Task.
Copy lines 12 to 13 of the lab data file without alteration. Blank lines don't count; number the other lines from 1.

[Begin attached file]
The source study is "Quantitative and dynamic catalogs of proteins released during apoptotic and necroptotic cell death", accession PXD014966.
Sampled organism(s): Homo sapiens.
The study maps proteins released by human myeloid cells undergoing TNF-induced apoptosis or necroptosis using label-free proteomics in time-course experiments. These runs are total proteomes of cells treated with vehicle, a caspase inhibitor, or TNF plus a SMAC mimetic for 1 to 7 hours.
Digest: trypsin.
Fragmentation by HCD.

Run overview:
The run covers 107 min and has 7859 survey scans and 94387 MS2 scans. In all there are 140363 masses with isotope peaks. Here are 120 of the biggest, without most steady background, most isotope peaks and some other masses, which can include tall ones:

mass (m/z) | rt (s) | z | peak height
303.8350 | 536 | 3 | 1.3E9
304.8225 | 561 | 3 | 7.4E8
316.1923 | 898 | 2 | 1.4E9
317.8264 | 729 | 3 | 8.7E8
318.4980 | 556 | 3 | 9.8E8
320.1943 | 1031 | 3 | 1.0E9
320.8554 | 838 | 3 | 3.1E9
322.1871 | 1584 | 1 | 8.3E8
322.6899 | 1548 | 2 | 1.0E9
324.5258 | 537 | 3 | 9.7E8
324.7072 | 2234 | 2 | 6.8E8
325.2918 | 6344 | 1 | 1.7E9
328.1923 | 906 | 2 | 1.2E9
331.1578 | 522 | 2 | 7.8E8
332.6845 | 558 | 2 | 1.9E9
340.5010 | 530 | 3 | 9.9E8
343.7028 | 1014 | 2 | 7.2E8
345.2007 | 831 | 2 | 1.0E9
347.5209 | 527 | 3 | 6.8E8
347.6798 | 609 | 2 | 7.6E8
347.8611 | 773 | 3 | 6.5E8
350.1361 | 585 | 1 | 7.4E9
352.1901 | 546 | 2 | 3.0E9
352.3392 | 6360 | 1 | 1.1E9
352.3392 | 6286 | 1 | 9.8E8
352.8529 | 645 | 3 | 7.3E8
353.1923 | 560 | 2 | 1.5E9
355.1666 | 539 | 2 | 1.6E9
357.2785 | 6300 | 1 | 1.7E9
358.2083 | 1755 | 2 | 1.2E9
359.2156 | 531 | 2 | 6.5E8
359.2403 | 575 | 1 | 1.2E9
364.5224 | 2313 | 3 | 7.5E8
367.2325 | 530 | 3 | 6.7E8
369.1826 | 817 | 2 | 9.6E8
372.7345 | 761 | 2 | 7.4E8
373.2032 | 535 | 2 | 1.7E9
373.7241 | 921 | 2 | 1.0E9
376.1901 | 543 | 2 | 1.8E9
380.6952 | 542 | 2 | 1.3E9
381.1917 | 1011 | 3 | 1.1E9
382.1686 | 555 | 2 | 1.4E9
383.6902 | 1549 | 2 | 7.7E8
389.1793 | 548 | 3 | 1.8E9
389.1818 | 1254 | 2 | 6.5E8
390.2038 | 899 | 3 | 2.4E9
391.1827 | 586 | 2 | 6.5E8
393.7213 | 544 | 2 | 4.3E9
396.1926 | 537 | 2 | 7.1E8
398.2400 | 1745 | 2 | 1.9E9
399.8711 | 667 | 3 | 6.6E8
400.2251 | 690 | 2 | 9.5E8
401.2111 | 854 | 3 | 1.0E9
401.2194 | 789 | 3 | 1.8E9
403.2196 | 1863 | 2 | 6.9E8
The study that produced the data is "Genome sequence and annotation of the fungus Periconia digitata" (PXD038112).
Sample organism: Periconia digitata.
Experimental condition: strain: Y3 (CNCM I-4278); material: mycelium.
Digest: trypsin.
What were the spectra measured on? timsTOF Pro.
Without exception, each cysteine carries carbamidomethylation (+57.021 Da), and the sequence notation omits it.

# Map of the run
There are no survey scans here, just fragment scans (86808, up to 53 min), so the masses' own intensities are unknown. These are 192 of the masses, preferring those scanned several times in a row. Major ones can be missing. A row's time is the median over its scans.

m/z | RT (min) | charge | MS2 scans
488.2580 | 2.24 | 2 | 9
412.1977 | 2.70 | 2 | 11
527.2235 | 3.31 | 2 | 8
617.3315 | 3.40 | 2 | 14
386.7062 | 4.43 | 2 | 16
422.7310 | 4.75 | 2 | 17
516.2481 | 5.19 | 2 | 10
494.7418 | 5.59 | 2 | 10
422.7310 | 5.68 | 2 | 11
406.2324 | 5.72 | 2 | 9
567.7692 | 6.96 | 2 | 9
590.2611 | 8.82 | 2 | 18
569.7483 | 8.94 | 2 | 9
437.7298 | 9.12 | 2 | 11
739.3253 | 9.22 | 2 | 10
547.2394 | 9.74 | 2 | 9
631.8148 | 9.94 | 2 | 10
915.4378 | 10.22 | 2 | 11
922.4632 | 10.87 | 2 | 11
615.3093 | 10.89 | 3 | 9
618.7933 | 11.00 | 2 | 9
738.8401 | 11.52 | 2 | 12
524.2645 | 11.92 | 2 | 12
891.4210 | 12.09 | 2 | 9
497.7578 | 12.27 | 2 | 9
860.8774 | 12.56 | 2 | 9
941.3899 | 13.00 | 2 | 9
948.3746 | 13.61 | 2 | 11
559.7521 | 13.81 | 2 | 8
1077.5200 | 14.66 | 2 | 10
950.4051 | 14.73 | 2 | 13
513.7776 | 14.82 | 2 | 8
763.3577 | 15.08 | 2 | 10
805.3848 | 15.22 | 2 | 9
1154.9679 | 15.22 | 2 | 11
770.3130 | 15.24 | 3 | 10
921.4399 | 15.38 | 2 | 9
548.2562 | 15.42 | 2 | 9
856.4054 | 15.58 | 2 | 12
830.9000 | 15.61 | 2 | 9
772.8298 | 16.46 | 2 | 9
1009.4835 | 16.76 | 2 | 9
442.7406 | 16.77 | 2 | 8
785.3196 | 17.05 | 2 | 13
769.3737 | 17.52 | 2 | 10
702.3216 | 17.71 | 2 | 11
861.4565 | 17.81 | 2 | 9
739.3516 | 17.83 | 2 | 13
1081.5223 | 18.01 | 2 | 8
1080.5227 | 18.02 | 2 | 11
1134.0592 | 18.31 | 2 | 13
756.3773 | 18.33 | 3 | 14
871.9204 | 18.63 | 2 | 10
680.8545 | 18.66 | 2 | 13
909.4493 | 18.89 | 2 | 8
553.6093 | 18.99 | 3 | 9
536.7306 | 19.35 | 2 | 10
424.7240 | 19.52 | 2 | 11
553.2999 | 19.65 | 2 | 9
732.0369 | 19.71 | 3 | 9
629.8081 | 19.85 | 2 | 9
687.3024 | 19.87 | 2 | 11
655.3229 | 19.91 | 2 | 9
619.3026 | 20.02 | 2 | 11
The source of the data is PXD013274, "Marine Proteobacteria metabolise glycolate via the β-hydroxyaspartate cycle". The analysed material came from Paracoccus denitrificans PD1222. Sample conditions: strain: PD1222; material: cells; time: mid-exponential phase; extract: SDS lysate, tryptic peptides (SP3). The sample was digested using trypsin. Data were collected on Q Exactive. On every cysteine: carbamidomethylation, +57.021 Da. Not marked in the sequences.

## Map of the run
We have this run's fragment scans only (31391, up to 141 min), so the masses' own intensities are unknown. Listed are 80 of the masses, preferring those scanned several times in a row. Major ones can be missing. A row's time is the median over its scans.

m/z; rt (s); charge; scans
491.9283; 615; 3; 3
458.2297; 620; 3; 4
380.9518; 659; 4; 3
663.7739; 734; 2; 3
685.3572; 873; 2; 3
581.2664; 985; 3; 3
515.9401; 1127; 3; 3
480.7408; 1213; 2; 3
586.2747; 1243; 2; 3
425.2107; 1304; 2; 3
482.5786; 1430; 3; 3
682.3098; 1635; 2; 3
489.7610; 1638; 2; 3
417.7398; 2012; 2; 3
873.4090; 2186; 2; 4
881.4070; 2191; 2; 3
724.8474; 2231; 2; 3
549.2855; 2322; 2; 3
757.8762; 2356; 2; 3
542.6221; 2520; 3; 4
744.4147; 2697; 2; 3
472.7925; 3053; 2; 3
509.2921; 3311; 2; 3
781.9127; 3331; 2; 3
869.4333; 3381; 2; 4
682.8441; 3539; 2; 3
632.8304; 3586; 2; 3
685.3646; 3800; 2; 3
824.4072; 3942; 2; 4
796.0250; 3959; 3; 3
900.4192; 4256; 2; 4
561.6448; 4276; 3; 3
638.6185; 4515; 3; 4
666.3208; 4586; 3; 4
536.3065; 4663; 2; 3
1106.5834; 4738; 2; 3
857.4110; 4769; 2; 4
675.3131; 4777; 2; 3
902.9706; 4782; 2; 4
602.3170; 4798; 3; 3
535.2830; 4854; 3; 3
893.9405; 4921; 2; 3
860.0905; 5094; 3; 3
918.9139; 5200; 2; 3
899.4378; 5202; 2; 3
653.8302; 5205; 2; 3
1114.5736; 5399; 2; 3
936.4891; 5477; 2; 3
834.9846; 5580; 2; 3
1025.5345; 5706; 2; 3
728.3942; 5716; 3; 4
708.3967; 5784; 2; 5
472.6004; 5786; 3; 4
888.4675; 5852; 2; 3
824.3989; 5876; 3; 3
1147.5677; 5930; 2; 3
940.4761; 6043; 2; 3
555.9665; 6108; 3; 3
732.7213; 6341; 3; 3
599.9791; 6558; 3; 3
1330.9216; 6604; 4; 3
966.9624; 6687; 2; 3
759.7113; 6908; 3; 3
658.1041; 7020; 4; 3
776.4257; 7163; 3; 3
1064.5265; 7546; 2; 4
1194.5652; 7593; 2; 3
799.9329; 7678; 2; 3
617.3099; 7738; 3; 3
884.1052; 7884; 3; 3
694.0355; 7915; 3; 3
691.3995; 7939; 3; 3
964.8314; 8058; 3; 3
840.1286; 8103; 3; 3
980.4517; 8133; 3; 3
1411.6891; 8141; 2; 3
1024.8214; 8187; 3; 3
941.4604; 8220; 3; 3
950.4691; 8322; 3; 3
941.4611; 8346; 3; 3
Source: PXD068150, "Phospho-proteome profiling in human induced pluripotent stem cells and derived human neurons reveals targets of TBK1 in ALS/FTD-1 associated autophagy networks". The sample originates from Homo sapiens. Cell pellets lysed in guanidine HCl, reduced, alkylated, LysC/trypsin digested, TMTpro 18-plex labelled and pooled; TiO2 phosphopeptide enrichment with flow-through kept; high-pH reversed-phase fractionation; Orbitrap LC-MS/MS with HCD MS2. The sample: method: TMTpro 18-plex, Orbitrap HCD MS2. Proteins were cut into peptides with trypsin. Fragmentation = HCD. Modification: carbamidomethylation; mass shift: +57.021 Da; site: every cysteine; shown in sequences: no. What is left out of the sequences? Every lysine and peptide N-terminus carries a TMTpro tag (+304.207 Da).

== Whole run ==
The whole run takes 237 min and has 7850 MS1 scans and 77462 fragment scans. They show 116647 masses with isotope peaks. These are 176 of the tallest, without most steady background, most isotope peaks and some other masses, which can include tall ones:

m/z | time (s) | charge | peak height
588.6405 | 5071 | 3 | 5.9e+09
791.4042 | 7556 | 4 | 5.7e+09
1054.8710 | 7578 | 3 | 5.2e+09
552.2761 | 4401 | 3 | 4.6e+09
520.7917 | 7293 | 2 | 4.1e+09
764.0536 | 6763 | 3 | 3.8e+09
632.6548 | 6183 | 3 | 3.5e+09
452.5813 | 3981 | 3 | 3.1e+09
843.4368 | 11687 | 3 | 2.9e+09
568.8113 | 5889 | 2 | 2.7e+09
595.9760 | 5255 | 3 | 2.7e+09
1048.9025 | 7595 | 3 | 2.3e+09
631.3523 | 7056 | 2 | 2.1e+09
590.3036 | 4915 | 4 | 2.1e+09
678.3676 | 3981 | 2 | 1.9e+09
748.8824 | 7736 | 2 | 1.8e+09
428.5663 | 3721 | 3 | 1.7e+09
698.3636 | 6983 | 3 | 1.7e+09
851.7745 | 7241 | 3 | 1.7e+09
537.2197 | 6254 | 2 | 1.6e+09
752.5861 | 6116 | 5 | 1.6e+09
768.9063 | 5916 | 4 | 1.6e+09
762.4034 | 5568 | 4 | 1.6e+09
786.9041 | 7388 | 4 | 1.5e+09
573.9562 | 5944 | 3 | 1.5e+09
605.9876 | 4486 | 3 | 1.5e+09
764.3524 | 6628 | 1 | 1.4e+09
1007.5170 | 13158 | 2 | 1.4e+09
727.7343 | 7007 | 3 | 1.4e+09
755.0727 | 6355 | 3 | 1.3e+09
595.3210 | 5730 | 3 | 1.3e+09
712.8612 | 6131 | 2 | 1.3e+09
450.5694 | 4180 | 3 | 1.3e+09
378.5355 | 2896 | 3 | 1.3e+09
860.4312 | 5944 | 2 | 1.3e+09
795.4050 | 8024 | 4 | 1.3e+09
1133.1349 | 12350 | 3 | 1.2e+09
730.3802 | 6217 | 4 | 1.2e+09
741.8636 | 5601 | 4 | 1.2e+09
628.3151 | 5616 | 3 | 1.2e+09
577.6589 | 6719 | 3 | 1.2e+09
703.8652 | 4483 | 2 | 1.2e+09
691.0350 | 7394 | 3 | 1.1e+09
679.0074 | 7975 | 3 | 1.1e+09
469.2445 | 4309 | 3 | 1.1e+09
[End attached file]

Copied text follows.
317.8264 | 729 | 3 | 8.7E8
318.4980 | 556 | 3 | 9.8E8